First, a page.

Women who adhered to a low-dose aspirin regimen after pregnancy loss had a higher likelihood of achieving a subsequent live birth, secondary analysis of randomized trial data indicated.
Taking low-dose aspirin at least 5 days a week led to 15 more live births per 100 women (95% CI 7.65-21.15) compared with a placebo group, reported Ashley Naimi, PhD, of the Eunice Kennedy Shriver National Institute of Child Health and Human Development in Rockville, Maryland, and colleagues.
Those in the aspirin group also had eight more human chorionic gonadotropin (hCG)-detected pregnancies (95% CI 4.64-10.96) and six fewer pregnancy losses (95% CI -12.00 to -0.20) per 100 women, they noted in the Annals of Internal Medicine.
The effects of aspirin were stronger the earlier it was administered, with the greatest benefits observed in women who took it before getting pregnant. The effect of a low-dose aspirin regimen became weaker if it was initiated after 6 weeks of gestation, researchers noted.
“We found that aspirin use at least 4 times per week before conception through gestation week 36 was associated with increased hCG-detected pregnancies and reduced pregnancy losses, thereby increasing live births by more than 30%,” Naimi and colleagues wrote. “This evidence supports the need to focus on improving adherence to daily [low-dose aspirin] to maximize the efficacy on pregnancy outcomes.”
Naimi and colleagues conducted a per-protocol analysis of data from the EAGeR (Effects of Aspirin in Gestation and Reproduction) study, a multicenter, randomized, double-blind, placebo-controlled trial from four university medical centers in the U.S.
Previous findings from EAGeR showed that aspirin might increase a woman’s chance of pregnancy after a recent miscarriage that occurred before 20 weeks’ gestation. However, the effect did not carry over to a broader group of women; thus, the trial failed.
In a post-hoc analysis of the trial, Naimi’s group looked at 1,227 women ages 18 to 40 with no history of infertility, who had one or two previous pregnancy losses and were trying to conceive.
Women in this analysis had higher medication adherence, reflecting the best potential effect of aspirin if patients stuck to a regular low-dose regimen. These findings supplement previous results by adjusting for nonadherence to study protocol.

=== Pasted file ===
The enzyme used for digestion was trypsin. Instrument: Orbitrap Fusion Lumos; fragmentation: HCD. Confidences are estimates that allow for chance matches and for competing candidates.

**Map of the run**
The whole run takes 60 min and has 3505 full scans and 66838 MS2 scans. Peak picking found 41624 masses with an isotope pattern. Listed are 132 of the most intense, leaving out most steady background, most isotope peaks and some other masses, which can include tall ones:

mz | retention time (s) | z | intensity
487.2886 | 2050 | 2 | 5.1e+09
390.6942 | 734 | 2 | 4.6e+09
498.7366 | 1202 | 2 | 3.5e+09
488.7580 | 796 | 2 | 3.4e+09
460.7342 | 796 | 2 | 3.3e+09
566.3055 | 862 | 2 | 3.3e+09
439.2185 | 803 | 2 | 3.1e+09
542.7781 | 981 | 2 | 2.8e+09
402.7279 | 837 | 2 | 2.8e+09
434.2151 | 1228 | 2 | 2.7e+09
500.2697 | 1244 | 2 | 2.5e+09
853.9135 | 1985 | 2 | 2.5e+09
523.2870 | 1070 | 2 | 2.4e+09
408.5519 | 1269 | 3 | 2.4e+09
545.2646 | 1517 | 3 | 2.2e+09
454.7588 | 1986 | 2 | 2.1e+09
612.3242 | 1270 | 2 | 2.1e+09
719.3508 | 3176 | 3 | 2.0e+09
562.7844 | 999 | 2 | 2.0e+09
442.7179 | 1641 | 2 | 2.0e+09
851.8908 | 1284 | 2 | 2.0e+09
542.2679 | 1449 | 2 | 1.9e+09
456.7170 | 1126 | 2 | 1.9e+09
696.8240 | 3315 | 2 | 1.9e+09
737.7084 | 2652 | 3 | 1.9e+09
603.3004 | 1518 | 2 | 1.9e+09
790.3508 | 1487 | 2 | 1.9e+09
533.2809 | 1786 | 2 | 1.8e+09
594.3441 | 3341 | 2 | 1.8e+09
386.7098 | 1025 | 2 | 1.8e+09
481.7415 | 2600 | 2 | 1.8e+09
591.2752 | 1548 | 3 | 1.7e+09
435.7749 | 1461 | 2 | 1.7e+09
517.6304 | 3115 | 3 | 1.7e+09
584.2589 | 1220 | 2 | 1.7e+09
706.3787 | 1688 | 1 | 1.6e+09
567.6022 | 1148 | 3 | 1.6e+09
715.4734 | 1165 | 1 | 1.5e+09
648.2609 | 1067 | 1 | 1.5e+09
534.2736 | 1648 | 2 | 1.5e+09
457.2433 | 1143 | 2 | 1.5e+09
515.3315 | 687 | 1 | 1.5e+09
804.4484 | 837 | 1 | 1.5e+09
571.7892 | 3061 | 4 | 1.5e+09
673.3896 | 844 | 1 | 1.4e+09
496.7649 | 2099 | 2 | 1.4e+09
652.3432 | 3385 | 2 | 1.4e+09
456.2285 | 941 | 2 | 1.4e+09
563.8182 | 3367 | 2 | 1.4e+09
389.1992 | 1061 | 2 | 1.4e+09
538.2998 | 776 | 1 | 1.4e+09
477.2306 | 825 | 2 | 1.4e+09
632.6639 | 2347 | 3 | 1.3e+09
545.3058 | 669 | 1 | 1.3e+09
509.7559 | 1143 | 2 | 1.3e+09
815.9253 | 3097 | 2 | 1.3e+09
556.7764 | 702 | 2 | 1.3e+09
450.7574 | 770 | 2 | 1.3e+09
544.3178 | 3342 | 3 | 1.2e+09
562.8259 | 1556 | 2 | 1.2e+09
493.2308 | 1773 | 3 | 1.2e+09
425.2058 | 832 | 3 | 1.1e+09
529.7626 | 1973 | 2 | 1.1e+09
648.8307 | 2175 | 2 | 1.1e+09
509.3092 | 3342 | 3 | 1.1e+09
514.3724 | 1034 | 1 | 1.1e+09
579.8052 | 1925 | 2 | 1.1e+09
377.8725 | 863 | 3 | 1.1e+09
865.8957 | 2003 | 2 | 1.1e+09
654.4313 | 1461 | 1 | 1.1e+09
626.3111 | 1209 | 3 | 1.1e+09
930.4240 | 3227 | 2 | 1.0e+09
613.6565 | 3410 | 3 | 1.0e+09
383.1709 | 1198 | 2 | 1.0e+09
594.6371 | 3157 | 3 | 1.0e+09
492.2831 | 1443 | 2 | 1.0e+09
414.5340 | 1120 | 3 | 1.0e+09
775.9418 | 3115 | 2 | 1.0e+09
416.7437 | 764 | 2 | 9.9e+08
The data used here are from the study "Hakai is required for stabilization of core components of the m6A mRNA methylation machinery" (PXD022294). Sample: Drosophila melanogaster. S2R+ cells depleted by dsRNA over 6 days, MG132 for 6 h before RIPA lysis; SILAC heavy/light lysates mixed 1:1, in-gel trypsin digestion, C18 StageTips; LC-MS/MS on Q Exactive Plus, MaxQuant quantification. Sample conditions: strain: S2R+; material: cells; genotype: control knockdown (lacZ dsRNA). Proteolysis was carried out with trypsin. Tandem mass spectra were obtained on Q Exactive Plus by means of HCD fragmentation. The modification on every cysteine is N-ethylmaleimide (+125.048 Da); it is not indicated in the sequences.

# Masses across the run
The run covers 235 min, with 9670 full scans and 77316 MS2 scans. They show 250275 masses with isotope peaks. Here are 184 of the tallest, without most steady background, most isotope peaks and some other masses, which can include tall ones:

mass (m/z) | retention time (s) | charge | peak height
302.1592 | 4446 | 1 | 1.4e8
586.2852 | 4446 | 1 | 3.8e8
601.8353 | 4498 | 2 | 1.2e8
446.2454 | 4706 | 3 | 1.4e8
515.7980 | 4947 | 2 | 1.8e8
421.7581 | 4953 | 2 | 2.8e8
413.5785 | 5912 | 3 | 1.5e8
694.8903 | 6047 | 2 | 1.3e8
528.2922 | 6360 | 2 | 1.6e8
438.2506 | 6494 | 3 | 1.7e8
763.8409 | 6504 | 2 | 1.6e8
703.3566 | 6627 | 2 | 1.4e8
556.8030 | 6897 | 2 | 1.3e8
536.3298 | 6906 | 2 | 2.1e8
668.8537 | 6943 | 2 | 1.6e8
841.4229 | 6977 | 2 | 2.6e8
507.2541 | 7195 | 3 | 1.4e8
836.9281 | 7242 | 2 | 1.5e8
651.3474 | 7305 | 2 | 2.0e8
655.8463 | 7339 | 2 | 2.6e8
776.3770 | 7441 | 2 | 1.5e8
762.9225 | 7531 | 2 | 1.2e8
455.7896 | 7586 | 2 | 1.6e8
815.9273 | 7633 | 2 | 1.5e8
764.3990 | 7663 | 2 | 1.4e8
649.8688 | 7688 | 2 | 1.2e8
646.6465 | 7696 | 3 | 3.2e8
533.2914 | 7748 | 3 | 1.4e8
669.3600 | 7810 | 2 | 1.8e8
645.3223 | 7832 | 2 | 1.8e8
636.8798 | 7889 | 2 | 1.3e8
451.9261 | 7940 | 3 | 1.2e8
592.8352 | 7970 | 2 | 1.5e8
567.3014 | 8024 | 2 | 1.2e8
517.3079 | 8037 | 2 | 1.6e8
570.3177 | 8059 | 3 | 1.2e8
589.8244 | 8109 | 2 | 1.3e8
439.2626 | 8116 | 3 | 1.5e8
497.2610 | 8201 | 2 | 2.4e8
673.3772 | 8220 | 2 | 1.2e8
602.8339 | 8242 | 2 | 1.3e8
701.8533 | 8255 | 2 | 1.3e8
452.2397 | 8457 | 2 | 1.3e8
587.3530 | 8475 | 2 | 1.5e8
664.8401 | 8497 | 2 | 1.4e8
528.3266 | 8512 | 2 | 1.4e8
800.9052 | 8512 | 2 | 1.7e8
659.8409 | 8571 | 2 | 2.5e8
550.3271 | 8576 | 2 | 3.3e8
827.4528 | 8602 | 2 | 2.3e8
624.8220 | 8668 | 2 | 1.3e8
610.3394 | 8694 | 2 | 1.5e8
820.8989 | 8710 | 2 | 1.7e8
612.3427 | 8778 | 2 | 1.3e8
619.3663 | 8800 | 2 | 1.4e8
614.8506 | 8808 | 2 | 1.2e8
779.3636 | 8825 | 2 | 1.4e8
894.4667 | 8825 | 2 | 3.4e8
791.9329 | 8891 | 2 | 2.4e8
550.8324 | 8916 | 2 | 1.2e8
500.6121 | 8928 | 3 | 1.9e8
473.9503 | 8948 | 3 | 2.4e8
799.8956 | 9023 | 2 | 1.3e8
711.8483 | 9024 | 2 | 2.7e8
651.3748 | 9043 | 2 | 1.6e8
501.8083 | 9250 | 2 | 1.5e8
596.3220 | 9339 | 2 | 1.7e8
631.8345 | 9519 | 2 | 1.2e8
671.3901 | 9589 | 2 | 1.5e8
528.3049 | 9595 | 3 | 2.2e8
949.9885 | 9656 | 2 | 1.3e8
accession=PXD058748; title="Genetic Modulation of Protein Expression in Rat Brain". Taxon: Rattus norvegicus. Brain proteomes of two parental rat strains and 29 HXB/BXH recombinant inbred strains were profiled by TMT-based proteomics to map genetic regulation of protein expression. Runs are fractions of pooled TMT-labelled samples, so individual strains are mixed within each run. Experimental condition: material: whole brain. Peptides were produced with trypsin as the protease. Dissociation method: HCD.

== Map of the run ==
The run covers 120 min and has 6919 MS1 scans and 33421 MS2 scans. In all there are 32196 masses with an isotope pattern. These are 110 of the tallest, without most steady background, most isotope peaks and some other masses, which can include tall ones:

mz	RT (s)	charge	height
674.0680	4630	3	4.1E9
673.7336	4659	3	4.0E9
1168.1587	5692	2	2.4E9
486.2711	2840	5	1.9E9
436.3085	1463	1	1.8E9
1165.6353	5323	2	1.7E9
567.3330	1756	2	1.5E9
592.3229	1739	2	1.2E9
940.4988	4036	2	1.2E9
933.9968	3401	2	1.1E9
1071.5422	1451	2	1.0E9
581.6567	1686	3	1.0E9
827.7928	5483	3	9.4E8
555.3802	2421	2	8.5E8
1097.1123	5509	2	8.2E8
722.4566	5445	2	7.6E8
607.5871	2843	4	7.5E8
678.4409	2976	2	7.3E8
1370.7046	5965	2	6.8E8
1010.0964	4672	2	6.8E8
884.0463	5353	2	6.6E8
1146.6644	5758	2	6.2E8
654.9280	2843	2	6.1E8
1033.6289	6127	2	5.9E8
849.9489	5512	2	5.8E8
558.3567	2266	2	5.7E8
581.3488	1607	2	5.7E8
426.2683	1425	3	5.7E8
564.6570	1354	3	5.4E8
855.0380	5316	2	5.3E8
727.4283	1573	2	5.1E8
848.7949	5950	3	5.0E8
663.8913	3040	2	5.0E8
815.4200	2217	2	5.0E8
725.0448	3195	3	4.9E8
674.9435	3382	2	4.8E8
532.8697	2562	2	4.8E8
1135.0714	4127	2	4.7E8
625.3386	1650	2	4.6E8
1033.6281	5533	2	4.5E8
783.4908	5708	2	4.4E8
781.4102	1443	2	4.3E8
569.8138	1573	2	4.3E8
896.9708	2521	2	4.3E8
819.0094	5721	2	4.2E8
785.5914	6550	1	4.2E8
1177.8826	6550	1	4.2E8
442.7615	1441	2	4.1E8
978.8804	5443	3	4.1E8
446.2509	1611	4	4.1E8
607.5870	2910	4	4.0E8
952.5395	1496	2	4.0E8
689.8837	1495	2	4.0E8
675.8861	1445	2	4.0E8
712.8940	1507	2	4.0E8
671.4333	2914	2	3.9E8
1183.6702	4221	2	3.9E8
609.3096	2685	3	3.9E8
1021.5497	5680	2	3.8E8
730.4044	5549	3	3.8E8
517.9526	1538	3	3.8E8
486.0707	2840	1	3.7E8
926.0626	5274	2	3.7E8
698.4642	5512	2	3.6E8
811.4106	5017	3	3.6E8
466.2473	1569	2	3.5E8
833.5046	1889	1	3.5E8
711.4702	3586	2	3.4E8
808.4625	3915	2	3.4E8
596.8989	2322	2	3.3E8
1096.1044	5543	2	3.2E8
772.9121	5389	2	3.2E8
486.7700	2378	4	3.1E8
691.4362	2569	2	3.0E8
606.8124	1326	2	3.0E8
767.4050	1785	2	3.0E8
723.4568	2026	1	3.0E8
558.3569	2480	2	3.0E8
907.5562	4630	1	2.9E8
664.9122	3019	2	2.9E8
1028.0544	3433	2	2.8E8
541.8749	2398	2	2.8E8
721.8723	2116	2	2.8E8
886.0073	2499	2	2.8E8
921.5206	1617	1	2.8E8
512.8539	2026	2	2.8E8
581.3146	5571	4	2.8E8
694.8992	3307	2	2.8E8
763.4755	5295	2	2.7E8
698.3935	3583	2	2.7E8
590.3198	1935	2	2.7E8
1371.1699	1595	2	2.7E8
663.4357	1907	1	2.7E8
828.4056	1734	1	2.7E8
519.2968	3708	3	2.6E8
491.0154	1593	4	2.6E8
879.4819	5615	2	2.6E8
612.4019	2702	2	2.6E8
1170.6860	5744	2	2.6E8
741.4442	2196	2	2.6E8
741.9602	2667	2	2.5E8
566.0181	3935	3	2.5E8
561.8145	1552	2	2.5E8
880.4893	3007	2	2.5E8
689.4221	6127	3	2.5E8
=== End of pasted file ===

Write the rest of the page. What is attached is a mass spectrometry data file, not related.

Participants were randomized to receive either 81 mg of aspirin or placebo. They were instructed to take their assigned medication, as well as 400 mcg of folic acid, each day through six menstrual cycles, and up until week 36 of their pregnancy if they conceived. The researchers evaluated medication adherence by measuring bottle weights regularly in follow-up.
Of the 615 women in the aspirin cohort and 612 in the placebo group, there was no difference in overall medication adherence (68% vs 66%). However, among study participants who conceived, adherence dropped from 74% before conception to 64% after conception. More than half of the women adhered to study protocol for 70% or more of the study period.
Those who took aspirin for the entire follow-up period had more hCG-detected pregnancies (risk ratio [RR] 1.12, 95% CI 1.02-1.23) and live births (RR 1.33, 95% CI 1.08-1.64) compared with those in the placebo group. Additionally, participants who adhered to a low-dose aspirin regimen had about a 30% decreased risk of pregnancy loss (RR 0.69, 95% CI 0.50-0.95).
While taking aspirin had an effect both before and after conception, the effects were stronger when women took it earlier, especially for pregnancy loss outcomes. The RR of pregnancy loss ranged from 0.70 (95% CI 0.47-1.04) if treatment was initiated 6 weeks after conception to 0.93 (95% CI 0.65-1.33) when treatment was started 20 weeks after conception.
Naimi and colleagues recognized that the EAGeR trial consisted of women who were mostly well educated and from higher-income households, which may limit the generalizability of their findings. Additionally, there were too few cases of adverse events, such as preterm birth and preeclampsia, for the study authors to evaluate the effect of aspirin on those outcomes.
They concluded that based on the changes in adherence before and after conception, clinicians should be aware of when patients are most likely to stick to their medication regimen. Future studies, they added, should focus on efforts to improve adherence, including alternate medication delivery routes and provider and patient education.
This trial was funded by the National Institutes of Health (NIH).
Naimi and colleagues reported receiving funds from the NIH and the Canadian Institutes of Health Research during the study period.